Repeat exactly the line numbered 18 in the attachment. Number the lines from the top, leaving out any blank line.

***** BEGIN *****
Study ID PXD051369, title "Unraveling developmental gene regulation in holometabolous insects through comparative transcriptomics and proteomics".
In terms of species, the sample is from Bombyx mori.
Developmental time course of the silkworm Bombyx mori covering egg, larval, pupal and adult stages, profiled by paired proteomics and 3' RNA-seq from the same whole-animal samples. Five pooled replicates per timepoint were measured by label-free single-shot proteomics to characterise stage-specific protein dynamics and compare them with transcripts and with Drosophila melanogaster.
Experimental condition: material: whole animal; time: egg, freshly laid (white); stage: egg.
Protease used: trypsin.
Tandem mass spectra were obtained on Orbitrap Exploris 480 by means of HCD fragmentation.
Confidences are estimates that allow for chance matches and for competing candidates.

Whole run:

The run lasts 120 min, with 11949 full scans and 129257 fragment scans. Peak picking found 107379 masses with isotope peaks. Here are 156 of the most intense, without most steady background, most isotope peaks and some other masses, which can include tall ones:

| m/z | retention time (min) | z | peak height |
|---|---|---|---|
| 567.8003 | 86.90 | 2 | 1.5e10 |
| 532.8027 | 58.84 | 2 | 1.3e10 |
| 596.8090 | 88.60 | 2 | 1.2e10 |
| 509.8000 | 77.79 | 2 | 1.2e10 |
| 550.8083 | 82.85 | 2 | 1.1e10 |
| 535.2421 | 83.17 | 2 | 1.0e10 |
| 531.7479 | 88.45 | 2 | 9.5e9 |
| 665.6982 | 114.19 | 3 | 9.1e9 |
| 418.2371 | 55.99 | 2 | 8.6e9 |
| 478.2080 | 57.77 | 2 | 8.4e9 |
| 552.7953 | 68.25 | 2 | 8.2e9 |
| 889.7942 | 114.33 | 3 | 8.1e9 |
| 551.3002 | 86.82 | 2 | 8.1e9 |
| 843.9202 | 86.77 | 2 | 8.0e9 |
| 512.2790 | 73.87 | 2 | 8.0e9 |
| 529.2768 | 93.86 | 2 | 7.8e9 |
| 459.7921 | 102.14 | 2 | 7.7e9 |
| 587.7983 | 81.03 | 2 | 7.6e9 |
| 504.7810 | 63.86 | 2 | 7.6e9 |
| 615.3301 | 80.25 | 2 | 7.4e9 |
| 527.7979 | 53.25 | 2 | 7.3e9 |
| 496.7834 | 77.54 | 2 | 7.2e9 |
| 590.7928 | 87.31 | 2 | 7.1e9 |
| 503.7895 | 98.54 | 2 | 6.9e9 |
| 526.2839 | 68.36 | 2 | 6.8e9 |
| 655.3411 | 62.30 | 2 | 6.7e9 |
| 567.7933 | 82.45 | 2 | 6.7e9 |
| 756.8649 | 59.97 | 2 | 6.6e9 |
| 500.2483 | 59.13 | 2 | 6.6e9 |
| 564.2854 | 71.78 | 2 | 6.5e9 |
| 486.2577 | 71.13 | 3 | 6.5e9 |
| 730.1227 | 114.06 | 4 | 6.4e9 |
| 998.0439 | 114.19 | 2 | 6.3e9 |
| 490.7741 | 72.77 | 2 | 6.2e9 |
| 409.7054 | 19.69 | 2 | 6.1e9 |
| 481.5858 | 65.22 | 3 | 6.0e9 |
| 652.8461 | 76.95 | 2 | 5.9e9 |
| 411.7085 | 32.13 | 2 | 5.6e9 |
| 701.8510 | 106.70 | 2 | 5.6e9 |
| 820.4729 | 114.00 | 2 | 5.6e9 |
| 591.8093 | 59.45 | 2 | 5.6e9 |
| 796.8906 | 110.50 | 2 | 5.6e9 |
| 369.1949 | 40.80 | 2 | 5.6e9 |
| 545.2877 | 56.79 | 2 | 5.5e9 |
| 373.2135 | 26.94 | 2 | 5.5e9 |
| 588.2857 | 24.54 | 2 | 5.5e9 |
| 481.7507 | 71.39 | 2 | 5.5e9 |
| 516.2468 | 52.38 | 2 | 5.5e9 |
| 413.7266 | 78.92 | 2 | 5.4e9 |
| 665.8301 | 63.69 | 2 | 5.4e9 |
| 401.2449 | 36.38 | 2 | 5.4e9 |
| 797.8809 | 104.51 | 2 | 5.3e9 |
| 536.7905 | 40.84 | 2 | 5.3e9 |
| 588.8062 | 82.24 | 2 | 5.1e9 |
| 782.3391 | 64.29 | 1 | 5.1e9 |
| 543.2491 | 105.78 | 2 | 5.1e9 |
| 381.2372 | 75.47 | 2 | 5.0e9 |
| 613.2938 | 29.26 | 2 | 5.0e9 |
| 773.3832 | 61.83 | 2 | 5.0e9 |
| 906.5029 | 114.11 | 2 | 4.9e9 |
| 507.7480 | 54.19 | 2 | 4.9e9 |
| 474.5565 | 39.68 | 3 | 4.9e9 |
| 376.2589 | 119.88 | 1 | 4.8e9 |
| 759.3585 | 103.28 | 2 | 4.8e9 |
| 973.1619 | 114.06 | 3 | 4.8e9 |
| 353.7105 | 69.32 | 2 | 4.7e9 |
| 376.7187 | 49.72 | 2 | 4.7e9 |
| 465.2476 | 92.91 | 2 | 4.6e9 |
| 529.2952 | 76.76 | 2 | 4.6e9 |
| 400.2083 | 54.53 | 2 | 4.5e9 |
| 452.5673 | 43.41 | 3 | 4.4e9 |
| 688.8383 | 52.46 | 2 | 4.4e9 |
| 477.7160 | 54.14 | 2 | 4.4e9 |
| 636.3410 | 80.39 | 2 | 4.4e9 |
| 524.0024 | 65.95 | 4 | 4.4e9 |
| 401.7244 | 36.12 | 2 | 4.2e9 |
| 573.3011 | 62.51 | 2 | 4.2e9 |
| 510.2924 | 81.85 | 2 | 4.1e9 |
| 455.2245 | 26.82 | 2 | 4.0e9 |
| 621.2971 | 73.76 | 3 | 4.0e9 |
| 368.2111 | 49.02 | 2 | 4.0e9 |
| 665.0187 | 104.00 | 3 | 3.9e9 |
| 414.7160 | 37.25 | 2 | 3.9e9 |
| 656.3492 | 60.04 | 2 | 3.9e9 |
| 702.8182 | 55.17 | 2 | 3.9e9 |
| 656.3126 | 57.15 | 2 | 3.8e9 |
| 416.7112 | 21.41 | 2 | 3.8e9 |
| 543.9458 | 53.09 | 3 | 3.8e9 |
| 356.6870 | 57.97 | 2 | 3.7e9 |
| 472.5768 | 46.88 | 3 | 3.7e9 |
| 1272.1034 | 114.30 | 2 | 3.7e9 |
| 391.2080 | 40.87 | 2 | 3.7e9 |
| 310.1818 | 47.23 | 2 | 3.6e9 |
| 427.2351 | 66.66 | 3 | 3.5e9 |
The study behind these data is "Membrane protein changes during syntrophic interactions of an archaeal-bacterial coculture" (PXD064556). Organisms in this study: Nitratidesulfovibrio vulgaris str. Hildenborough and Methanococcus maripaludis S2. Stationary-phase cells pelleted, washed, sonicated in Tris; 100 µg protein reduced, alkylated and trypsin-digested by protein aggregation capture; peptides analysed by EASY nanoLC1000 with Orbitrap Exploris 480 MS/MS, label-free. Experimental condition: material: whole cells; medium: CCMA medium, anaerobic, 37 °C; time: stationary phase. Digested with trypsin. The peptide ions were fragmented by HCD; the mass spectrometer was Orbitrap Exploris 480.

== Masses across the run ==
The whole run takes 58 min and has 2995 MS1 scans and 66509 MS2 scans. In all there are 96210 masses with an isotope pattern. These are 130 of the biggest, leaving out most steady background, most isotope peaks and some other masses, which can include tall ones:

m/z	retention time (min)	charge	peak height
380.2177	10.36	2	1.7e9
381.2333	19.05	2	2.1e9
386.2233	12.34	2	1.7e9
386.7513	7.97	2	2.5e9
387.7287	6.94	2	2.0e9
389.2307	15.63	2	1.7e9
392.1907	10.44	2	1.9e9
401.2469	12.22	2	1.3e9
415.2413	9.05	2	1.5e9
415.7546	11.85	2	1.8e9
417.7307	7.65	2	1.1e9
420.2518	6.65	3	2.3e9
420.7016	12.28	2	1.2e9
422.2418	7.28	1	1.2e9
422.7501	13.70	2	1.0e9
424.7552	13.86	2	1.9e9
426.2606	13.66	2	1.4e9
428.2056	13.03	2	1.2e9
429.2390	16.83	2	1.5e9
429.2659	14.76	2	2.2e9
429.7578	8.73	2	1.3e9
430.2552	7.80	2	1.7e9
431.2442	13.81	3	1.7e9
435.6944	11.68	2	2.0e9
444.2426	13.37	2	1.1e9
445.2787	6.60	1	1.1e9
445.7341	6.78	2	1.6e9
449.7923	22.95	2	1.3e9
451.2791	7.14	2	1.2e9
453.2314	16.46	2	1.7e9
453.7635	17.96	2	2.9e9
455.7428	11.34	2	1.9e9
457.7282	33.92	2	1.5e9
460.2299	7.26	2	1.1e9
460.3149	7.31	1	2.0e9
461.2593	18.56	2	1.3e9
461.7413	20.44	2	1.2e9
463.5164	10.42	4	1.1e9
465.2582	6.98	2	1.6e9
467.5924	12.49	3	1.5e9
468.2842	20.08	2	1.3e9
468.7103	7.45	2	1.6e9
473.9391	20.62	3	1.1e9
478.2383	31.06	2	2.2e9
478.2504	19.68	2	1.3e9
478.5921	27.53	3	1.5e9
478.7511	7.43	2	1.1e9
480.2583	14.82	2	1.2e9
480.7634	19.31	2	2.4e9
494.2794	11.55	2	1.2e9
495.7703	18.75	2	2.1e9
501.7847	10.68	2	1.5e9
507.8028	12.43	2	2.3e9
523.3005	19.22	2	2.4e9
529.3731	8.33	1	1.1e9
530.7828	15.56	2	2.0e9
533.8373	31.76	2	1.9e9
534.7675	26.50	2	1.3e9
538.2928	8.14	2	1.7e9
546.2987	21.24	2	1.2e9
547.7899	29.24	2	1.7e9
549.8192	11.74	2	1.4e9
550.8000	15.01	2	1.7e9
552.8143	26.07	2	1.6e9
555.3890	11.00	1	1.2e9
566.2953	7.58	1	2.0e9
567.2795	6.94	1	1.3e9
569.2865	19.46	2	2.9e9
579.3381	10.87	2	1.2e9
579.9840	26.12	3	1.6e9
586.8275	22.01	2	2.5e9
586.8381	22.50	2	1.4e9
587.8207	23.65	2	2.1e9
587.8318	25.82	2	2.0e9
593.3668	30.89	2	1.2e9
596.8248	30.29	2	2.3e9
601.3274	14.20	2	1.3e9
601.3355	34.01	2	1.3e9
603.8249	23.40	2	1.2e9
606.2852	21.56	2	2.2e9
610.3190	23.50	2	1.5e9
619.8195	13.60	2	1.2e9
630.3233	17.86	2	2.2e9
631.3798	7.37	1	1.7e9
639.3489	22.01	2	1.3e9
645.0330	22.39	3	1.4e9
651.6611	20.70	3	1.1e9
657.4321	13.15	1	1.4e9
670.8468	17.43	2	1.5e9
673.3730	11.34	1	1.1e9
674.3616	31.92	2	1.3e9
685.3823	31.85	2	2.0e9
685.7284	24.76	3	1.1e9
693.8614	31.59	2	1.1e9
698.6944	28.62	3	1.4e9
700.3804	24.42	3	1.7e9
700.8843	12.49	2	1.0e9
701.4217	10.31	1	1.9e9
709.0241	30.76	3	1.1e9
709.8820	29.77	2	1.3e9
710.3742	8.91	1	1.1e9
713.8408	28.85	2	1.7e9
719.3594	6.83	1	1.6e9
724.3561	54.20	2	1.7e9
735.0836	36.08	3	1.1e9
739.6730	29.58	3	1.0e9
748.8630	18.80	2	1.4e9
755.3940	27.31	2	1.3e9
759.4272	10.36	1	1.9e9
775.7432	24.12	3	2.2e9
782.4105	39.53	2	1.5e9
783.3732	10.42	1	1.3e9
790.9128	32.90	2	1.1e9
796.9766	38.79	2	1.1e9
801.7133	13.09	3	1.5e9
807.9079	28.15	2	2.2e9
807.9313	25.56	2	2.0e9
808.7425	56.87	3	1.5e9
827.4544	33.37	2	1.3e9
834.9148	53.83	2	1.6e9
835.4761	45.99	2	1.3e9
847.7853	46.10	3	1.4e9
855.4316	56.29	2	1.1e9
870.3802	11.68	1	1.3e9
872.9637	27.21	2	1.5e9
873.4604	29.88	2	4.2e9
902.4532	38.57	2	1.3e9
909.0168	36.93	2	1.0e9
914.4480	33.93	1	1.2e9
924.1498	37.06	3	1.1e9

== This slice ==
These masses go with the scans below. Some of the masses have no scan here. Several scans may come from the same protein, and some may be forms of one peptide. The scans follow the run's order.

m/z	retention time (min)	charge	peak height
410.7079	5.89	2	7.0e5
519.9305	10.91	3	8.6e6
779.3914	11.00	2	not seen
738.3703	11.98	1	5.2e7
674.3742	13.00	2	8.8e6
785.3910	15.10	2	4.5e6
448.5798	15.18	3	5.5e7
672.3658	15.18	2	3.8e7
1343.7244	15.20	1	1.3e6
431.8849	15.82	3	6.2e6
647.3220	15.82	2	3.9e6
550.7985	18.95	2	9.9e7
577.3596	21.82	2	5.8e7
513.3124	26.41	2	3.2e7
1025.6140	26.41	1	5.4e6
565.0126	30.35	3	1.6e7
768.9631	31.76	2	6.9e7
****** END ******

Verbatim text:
| 531.7479 | 88.45 | 2 | 9.5e9 |